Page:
ROBERT GREENHAM Lunch Outside

ROBERT GREENHAM (1906-1976)

Lunch Outside       

Oil on board 23.5 x 23.5cm; signed

Reproduction Roman 17th Century water-gilded entablature frame

Overall framed size 36.2 x 36.2cm

Click on image to view at larger size

A rapid, spontaneous study, almost certainly made en plein air, this is another version of the social occasion which Greenham delighted in painting. A relationship to British landscape posters between and after the Second World War is still faintly apparent; but this is also a vivid study of sunlight on grass and fabric, and sunlight seen through the trees. Light scintillates on the white shapes of dresses and parasols and transmutes in the shadows to nacreous colour. Like other paintings by Greenham, a realistic study of life outside, it is at the same time a flat, decoratively-patterned surface.

Biographical details

Robert Duckworth Greenham (1906-76) was born in Streatham, the elder brother of Peter Greenham R.A. He trained at the Byam Shaw School of Art and then at the Royal Academy Schools (1926-29), where he was awarded a Landseer Scholarship, Creswick Prize, Silver Medal for painting, and the British Institute Scholarship.

He was a very versatile artist: as well as paintings, he produced etchings, prints, wood engravings and murals. He was perhaps most popular during the period when he was painting coastal and beach scenes, set mainly in Suffolk; other subjects included fĂȘtes, regattas and other, generally outdoor, social occasions. These landscapes and other scenes are characterized by strong outlines and areas of flat colour, rather poster-like in style, where the shapes of deckchairs and parasols take on an almost abstract life. In the 1930s and ’40s Greenham made a series of portraits of actresses and film stars, including Greta Garbo and Jessie Matthews, inspired by cinema stills.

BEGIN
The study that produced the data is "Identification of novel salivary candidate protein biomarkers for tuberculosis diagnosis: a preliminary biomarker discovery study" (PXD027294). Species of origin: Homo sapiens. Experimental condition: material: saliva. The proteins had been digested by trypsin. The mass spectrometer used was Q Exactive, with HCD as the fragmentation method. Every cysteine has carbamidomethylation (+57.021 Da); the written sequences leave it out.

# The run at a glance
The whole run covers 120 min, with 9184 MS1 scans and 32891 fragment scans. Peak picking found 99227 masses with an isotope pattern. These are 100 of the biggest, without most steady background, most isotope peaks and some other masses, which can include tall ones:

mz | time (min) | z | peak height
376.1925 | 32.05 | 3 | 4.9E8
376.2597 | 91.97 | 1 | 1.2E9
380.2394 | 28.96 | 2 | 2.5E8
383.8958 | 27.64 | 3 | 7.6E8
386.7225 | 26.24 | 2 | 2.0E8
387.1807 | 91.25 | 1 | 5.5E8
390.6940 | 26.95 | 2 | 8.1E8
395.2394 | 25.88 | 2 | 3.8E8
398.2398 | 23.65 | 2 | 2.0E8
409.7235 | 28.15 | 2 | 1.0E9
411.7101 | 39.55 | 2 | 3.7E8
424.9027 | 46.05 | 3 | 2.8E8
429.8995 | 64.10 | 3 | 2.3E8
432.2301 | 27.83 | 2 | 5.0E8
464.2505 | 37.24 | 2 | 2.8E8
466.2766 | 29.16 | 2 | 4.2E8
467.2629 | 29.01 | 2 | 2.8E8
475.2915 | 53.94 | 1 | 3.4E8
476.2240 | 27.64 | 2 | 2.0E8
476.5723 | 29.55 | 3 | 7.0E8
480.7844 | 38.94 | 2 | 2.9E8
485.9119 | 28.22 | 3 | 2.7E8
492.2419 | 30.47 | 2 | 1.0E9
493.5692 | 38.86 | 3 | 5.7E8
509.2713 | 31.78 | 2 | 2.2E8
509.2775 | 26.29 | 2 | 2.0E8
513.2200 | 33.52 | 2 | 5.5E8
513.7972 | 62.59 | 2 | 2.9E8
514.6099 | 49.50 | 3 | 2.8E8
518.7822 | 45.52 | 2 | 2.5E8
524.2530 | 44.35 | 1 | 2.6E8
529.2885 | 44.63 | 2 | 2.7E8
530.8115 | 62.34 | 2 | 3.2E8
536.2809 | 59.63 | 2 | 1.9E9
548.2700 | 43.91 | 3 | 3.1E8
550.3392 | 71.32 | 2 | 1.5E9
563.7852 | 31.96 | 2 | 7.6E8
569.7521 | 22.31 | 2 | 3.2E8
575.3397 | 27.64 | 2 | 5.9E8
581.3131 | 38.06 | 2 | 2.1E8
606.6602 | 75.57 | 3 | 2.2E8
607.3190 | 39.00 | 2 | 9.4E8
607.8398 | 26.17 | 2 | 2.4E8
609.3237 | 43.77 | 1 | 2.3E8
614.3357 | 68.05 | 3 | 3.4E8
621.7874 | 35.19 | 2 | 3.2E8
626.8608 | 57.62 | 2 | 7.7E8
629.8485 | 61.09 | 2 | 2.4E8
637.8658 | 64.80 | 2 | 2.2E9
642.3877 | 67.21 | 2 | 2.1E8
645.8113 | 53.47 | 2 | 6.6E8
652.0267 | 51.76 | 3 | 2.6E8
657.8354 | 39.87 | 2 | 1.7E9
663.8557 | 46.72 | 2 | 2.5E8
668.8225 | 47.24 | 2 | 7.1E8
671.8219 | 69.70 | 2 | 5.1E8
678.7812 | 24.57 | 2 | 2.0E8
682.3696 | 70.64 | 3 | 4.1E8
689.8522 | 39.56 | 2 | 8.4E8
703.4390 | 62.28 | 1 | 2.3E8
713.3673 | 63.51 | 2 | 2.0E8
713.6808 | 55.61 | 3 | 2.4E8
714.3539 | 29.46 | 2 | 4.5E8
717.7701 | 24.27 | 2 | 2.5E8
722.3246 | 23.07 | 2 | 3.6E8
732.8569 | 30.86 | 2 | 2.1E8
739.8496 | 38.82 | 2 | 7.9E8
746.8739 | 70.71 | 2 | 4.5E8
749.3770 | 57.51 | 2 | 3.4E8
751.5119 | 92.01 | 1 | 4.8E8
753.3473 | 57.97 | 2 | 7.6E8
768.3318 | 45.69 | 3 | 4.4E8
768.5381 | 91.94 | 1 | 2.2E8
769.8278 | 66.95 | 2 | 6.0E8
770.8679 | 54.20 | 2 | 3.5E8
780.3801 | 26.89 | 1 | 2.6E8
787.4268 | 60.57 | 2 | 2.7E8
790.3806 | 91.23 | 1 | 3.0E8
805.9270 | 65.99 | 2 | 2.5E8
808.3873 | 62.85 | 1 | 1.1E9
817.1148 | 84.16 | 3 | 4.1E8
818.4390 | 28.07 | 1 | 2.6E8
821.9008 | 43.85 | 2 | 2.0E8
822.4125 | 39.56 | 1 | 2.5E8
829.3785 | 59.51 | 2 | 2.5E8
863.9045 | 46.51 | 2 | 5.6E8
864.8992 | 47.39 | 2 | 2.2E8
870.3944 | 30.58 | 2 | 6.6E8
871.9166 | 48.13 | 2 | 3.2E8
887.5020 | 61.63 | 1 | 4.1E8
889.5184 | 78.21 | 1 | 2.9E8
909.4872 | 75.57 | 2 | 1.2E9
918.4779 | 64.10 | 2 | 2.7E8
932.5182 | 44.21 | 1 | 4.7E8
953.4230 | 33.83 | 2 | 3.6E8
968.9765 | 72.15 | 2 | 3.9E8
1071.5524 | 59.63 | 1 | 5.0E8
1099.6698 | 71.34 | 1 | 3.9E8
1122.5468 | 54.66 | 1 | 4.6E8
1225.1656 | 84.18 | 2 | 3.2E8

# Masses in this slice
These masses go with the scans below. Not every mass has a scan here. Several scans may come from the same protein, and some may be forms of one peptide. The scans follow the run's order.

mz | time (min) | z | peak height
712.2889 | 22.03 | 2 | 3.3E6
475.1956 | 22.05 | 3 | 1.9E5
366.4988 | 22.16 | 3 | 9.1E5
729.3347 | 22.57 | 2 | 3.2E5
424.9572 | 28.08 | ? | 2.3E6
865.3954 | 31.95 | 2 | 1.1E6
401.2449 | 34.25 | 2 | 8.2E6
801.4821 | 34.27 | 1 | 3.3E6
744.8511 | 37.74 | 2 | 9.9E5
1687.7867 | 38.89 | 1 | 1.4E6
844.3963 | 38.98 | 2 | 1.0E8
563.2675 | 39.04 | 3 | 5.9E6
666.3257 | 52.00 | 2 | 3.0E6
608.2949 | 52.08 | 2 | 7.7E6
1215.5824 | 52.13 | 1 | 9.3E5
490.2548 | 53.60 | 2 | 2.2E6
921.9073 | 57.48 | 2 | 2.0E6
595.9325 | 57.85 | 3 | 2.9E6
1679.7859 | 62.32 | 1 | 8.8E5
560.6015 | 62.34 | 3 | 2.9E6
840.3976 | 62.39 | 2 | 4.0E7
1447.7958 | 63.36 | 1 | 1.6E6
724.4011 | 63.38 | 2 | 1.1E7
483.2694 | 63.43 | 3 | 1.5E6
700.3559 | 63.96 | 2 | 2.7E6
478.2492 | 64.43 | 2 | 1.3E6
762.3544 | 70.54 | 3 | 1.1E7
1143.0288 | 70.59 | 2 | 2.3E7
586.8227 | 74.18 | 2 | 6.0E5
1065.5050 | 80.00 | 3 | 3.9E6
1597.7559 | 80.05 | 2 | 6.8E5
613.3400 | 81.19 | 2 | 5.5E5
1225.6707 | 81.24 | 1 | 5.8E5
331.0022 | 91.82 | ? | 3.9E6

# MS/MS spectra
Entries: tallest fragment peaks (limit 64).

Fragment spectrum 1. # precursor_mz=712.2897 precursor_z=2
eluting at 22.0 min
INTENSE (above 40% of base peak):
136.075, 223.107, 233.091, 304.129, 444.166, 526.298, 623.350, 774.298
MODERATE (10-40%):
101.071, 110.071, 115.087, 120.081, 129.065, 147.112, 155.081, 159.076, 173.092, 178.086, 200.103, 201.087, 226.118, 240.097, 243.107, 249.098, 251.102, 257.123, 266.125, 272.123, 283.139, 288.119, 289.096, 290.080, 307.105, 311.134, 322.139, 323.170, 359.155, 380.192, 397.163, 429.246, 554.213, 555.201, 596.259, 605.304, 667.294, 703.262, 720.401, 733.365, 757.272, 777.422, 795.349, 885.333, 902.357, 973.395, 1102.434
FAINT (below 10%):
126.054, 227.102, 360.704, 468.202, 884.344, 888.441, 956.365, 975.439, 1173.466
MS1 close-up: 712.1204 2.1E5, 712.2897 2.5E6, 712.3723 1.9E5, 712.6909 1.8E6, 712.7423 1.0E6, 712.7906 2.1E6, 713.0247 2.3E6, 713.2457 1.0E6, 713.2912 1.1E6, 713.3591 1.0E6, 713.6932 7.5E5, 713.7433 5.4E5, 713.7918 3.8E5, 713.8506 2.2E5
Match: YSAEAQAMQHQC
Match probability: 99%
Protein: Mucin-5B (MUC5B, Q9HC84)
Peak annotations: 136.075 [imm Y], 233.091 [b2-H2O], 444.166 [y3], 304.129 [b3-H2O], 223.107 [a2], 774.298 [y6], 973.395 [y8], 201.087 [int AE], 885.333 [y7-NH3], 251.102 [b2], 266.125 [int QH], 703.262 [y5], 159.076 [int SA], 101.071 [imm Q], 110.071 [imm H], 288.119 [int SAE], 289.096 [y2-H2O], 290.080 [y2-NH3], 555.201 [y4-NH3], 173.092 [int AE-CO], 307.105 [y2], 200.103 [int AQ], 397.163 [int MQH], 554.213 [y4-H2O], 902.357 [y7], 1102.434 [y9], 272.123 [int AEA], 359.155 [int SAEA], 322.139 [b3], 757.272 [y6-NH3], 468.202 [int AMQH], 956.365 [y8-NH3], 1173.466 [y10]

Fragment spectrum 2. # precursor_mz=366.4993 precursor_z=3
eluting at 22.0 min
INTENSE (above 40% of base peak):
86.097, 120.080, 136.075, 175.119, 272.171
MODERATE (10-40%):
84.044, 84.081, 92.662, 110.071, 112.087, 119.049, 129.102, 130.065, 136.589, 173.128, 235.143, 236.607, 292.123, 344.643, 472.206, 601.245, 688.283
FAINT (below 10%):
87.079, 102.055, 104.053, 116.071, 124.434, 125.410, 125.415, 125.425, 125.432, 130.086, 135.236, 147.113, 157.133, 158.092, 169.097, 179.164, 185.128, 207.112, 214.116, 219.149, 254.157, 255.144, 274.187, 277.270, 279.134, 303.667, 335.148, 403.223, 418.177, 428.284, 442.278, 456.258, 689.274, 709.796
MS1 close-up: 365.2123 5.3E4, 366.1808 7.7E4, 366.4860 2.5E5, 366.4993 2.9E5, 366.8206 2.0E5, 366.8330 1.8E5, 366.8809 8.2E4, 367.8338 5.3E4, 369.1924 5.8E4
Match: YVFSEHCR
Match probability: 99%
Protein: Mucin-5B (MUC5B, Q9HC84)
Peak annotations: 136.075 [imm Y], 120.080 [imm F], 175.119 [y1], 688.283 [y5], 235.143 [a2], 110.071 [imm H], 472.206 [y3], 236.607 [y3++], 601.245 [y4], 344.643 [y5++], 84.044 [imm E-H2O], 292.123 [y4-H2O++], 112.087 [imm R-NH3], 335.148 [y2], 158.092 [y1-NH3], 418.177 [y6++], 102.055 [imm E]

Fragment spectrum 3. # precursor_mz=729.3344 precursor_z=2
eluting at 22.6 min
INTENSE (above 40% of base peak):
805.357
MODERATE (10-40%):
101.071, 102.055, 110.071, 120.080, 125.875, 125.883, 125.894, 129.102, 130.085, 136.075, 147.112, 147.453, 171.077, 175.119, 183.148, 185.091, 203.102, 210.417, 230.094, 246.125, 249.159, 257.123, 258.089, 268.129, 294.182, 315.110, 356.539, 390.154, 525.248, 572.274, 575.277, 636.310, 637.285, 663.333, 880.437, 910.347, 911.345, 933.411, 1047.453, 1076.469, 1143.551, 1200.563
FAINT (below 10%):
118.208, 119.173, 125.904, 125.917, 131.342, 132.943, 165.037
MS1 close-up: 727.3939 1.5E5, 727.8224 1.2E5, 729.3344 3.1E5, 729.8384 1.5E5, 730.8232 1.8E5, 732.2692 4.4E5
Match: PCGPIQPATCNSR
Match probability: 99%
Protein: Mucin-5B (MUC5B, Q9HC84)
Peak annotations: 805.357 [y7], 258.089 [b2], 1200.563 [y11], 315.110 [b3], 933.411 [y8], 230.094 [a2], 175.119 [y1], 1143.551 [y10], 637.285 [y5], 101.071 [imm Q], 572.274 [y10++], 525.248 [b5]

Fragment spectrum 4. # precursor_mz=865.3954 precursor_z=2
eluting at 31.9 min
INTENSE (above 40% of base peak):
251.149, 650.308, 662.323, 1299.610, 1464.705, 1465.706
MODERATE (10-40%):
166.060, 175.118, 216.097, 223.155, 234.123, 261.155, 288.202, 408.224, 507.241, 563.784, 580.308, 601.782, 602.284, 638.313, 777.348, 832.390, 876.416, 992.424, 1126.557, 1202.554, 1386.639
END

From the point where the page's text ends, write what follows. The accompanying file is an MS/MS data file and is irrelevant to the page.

He exhibited regularly at the Royal Academy, New English Art Club and the London Group; at the Royal Society of British Artists and Royal Institute of Oil Painters (to both of which he was elected); the Royal Scottish Academy and the Royal Society of Portrait Painters, as well as many commercial galleries.

Works in public collections include Martita Hunt (after 1943), London, National Portrait Gallery (from the series of portraits of stars, inspired in this case by a photograph for Vogue of Hunt by Cecil Beaton); Portrait of E. Byford, 1928, Braintree District Museum; St Peter Port…, 1974, Guernsey Museums & Galleries.